The differing geometric shapes are Combat identification (CID) is performed automatically by using all of the information from each onboard sensor as well as offboard datalinks.

Another key aspect that enhances situation awareness is the use of common symbols across the services and international fleet of F-35s. In legacy fighter cockpits there are differing symbol sets.

There is a lot of learning and a high potential for misunderstanding as pilots communicate. Whether pilots are flying an F-35A, B, or C model, they use the exact same symbol set.

With the F-35, pilots are speaking the same language – no matter their service or nation – and using the exact same terms to describe what they’re seeing and how they’re interacting with the display.

It’s very graphical and very clear to the fleet. Its simplicity and standardization will one day enable ground commanders to easily use the pilot’s picture for an improved perspective on the battlefield...."

Source: http://www.sldinfo.com/wp-content/uploa ... Fusion.pdf

Re: F-35 gun INOP until 2019

05 Jan 2015, 02:50

It is much tough to get an exclusive on a pro-F-35 angle then it is to just quote anonymous sources (or worst, make them up) and then be picked up all over the internet. Just google 'Computer glitch prevents US' most advanced F-35 fighter jet'. Before you know it DM is a guest contributor on RT in addition to other ' tabloid' outlets. You can get a dozen tabloid contributors and editors in the room and they won't be able to get their heads around pieces like this

http://www.sldinfo.com/the-f-35-as-a-“flying-sensor-fusion-engine”-positioning-the-fleet-for-“tron”-warfare/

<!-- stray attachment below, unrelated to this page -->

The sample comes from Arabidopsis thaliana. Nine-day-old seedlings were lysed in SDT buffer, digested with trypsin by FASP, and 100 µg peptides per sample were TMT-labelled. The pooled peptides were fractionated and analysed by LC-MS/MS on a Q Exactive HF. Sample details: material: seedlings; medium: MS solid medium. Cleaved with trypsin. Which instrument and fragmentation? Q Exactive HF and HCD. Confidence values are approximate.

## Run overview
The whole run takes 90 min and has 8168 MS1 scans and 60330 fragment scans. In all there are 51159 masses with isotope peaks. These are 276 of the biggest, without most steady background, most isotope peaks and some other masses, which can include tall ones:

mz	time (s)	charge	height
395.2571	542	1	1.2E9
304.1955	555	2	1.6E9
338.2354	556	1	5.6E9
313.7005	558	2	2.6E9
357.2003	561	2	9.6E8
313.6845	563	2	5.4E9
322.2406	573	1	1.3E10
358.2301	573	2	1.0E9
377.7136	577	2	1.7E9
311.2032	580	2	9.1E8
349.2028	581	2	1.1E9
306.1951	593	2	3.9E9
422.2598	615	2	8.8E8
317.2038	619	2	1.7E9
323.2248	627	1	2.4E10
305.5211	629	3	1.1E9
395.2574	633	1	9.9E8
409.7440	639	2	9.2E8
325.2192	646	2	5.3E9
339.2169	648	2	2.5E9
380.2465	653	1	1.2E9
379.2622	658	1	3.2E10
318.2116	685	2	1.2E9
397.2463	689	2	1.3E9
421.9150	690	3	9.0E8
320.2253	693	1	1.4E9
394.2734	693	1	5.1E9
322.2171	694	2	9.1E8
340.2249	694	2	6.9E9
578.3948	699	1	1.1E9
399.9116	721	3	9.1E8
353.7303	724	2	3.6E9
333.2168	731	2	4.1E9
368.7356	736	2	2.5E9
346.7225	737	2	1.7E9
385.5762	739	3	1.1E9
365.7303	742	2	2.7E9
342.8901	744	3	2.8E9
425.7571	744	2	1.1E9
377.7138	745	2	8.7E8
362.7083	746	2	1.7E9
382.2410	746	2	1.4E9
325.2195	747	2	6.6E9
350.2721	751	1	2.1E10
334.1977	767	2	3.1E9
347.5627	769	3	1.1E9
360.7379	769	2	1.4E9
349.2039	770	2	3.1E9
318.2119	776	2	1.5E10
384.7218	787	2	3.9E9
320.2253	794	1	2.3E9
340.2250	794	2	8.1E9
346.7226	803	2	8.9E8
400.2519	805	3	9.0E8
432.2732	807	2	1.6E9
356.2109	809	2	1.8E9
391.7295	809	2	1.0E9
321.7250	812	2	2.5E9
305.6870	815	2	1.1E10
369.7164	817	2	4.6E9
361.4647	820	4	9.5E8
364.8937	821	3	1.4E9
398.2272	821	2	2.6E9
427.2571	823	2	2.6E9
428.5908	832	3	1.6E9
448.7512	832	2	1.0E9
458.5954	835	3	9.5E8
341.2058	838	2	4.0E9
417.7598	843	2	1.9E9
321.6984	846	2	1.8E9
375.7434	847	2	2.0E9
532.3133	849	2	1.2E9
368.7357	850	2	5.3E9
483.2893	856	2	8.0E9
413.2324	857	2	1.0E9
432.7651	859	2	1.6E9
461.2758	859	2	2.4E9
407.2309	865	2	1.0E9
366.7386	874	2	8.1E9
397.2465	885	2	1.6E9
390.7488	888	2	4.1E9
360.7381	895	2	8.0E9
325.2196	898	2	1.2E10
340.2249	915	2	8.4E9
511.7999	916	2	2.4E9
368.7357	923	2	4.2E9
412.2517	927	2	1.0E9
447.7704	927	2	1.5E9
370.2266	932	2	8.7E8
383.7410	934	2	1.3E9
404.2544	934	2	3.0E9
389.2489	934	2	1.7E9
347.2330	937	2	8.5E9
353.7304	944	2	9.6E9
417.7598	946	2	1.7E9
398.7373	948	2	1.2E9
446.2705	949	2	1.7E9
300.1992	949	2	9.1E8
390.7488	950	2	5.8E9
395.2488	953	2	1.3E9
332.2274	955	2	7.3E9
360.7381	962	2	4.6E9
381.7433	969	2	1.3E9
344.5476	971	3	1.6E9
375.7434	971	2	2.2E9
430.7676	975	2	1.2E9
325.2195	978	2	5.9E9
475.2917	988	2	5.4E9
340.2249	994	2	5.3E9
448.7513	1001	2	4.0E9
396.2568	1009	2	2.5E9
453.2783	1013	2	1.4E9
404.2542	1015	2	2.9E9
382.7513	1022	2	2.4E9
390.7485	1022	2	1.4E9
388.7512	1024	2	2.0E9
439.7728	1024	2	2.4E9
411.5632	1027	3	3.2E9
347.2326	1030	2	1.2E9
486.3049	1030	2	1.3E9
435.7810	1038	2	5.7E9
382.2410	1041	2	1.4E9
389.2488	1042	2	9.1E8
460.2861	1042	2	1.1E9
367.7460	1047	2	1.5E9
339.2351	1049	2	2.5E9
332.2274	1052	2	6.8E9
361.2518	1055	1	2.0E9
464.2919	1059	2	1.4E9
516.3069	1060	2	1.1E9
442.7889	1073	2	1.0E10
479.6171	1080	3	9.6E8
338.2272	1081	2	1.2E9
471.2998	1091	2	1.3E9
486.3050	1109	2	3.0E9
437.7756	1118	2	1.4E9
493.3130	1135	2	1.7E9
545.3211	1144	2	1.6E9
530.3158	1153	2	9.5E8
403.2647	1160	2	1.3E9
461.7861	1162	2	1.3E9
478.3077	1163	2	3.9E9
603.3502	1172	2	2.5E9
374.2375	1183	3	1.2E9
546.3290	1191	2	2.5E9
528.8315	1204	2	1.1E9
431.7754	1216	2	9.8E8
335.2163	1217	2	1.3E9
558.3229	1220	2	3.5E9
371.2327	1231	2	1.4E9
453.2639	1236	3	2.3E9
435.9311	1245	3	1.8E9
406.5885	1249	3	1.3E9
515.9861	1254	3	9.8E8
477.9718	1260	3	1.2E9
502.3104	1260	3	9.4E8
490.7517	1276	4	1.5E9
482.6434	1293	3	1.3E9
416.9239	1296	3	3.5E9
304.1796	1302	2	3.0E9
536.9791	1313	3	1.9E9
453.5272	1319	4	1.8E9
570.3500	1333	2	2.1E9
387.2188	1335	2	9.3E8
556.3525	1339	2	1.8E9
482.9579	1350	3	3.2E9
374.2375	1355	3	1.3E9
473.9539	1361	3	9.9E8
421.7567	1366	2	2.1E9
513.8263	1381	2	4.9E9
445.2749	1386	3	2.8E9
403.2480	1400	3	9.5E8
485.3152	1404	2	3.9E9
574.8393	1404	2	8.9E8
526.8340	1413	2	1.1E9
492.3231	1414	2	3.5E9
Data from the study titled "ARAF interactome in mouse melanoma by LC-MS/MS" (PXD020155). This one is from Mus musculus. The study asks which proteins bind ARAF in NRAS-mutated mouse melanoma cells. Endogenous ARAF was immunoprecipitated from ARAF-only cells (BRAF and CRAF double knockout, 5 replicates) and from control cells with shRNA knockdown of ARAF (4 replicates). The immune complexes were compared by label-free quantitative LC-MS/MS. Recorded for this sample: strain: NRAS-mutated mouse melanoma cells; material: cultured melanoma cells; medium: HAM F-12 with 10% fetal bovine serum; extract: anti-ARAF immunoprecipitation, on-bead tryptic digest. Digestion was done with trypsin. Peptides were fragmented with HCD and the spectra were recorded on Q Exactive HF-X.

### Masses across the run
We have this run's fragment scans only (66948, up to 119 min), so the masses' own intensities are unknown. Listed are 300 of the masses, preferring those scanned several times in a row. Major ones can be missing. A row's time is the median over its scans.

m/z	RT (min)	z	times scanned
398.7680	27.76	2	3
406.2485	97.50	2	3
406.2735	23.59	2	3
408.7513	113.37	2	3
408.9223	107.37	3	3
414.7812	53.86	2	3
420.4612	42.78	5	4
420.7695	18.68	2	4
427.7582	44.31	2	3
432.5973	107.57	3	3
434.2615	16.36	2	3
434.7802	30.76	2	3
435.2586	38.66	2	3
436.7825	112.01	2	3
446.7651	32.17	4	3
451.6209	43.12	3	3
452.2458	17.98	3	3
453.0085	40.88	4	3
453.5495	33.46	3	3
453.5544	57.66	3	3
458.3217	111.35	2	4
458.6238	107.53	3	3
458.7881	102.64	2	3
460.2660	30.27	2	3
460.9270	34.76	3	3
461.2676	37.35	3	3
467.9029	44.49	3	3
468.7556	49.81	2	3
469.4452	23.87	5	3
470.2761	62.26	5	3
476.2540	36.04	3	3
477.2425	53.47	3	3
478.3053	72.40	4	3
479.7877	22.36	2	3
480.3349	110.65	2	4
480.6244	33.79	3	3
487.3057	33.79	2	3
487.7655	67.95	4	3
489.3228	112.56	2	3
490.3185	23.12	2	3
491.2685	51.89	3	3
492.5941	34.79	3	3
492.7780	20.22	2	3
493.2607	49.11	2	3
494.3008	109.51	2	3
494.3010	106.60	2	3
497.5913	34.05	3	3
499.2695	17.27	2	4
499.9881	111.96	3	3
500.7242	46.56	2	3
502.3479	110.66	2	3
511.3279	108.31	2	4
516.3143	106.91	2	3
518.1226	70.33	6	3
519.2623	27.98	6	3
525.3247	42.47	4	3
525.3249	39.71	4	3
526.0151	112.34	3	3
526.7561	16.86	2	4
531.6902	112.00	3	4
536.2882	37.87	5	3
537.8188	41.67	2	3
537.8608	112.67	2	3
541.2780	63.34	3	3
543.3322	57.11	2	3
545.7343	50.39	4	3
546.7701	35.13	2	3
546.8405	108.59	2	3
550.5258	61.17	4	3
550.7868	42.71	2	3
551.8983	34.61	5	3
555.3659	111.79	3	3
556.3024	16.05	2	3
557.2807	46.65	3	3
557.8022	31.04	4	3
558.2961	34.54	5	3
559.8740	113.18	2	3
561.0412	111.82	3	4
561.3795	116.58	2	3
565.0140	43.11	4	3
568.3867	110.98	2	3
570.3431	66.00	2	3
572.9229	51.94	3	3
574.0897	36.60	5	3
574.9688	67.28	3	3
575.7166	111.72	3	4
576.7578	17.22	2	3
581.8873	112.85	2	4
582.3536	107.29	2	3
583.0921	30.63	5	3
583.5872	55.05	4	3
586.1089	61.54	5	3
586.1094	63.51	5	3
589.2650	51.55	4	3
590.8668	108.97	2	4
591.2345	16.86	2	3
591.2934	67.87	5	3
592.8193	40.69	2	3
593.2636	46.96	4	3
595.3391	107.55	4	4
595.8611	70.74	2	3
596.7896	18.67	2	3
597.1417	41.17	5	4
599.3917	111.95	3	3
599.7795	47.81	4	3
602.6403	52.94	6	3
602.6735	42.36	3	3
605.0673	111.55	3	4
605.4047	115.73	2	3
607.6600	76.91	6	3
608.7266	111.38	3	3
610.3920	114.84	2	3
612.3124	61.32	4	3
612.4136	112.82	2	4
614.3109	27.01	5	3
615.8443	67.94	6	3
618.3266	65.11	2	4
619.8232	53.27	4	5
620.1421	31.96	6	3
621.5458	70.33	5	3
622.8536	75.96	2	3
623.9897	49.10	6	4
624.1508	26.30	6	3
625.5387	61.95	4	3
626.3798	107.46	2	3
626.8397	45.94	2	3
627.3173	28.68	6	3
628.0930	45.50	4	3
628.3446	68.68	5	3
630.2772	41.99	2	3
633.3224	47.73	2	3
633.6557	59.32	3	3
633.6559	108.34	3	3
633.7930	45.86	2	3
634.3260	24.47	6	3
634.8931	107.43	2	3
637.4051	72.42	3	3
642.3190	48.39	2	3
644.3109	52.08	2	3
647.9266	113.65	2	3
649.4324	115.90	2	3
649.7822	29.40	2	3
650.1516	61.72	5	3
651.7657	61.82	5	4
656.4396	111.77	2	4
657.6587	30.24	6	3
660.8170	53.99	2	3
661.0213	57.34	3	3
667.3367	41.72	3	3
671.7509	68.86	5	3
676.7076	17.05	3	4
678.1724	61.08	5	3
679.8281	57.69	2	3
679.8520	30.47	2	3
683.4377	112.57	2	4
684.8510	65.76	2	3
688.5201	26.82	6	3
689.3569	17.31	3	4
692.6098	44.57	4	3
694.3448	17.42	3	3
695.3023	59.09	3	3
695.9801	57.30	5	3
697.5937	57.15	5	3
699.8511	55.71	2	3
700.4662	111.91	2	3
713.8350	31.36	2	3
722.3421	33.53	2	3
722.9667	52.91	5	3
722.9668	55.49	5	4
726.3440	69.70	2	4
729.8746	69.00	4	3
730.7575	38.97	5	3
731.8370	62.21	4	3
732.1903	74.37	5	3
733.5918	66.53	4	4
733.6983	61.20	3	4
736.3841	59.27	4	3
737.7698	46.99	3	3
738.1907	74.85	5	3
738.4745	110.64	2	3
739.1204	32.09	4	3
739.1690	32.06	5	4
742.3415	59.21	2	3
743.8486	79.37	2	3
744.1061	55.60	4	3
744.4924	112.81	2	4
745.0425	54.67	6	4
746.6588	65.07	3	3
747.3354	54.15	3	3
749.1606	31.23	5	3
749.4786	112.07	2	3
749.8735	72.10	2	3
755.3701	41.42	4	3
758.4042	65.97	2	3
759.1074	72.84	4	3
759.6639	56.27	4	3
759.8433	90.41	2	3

Re: This is the typical viewpoint of normal uninformed media

05 Sep 2014, 20:54

Here is an excellent overview of the fusion engine ('AI'?) in the F-35 and there are plenty more on this forum & out there:
[search F-35 forum for 'SKAFF' will find a bunch of good stuff with the graphics (many in the PDF below not replicated here]. These cited articles are not only sometimes difficult to read (requiring graphics for explanation for example) but difficult to excerpt so these only POINT to the overall effect of the article.
Shaping a New Approach to Combat Learning: The Role of the F-35
30 Nov 2012 Robbin Laird

"...Timperlake: Mike [Skaff], we came up through the generation of always trying to achieve SA, situational awareness. That was the nature of my fighter squadron and your your squadron, too.

I think now with the F-35 cockpit, you’ve moved to a different level, a paradigm shift of situational decision making with information available across the fleet even to the youngest aviator.

They have situational awareness, but it takes it to a different dimension, it takes it to situational decision making in the context of the particular environment they’re in.

And that, I think, is a revolution, which makes it an action item as just opposed to an awareness item. You can use information as a weapon. You can use kinetics, and the machine/man interface will allow an evolving battle management fleet to address current and near-term threats.

Are we entering a new era of deterrents and airborne situational decision making?

Skaff: Yes, and I think we can relate it to our experiences.

As a young blue 4 wingman, I had no clue what was going on. For 300 hours, they drug me up and down the East Coast. I could fly formation, but I couldn’t do much else. In fact, I wasn’t sure I’d ever figure this out; it was so complicated in an F-16. And now, because what you’ve been talking about, blue 4 has the same knowledge as 1 does.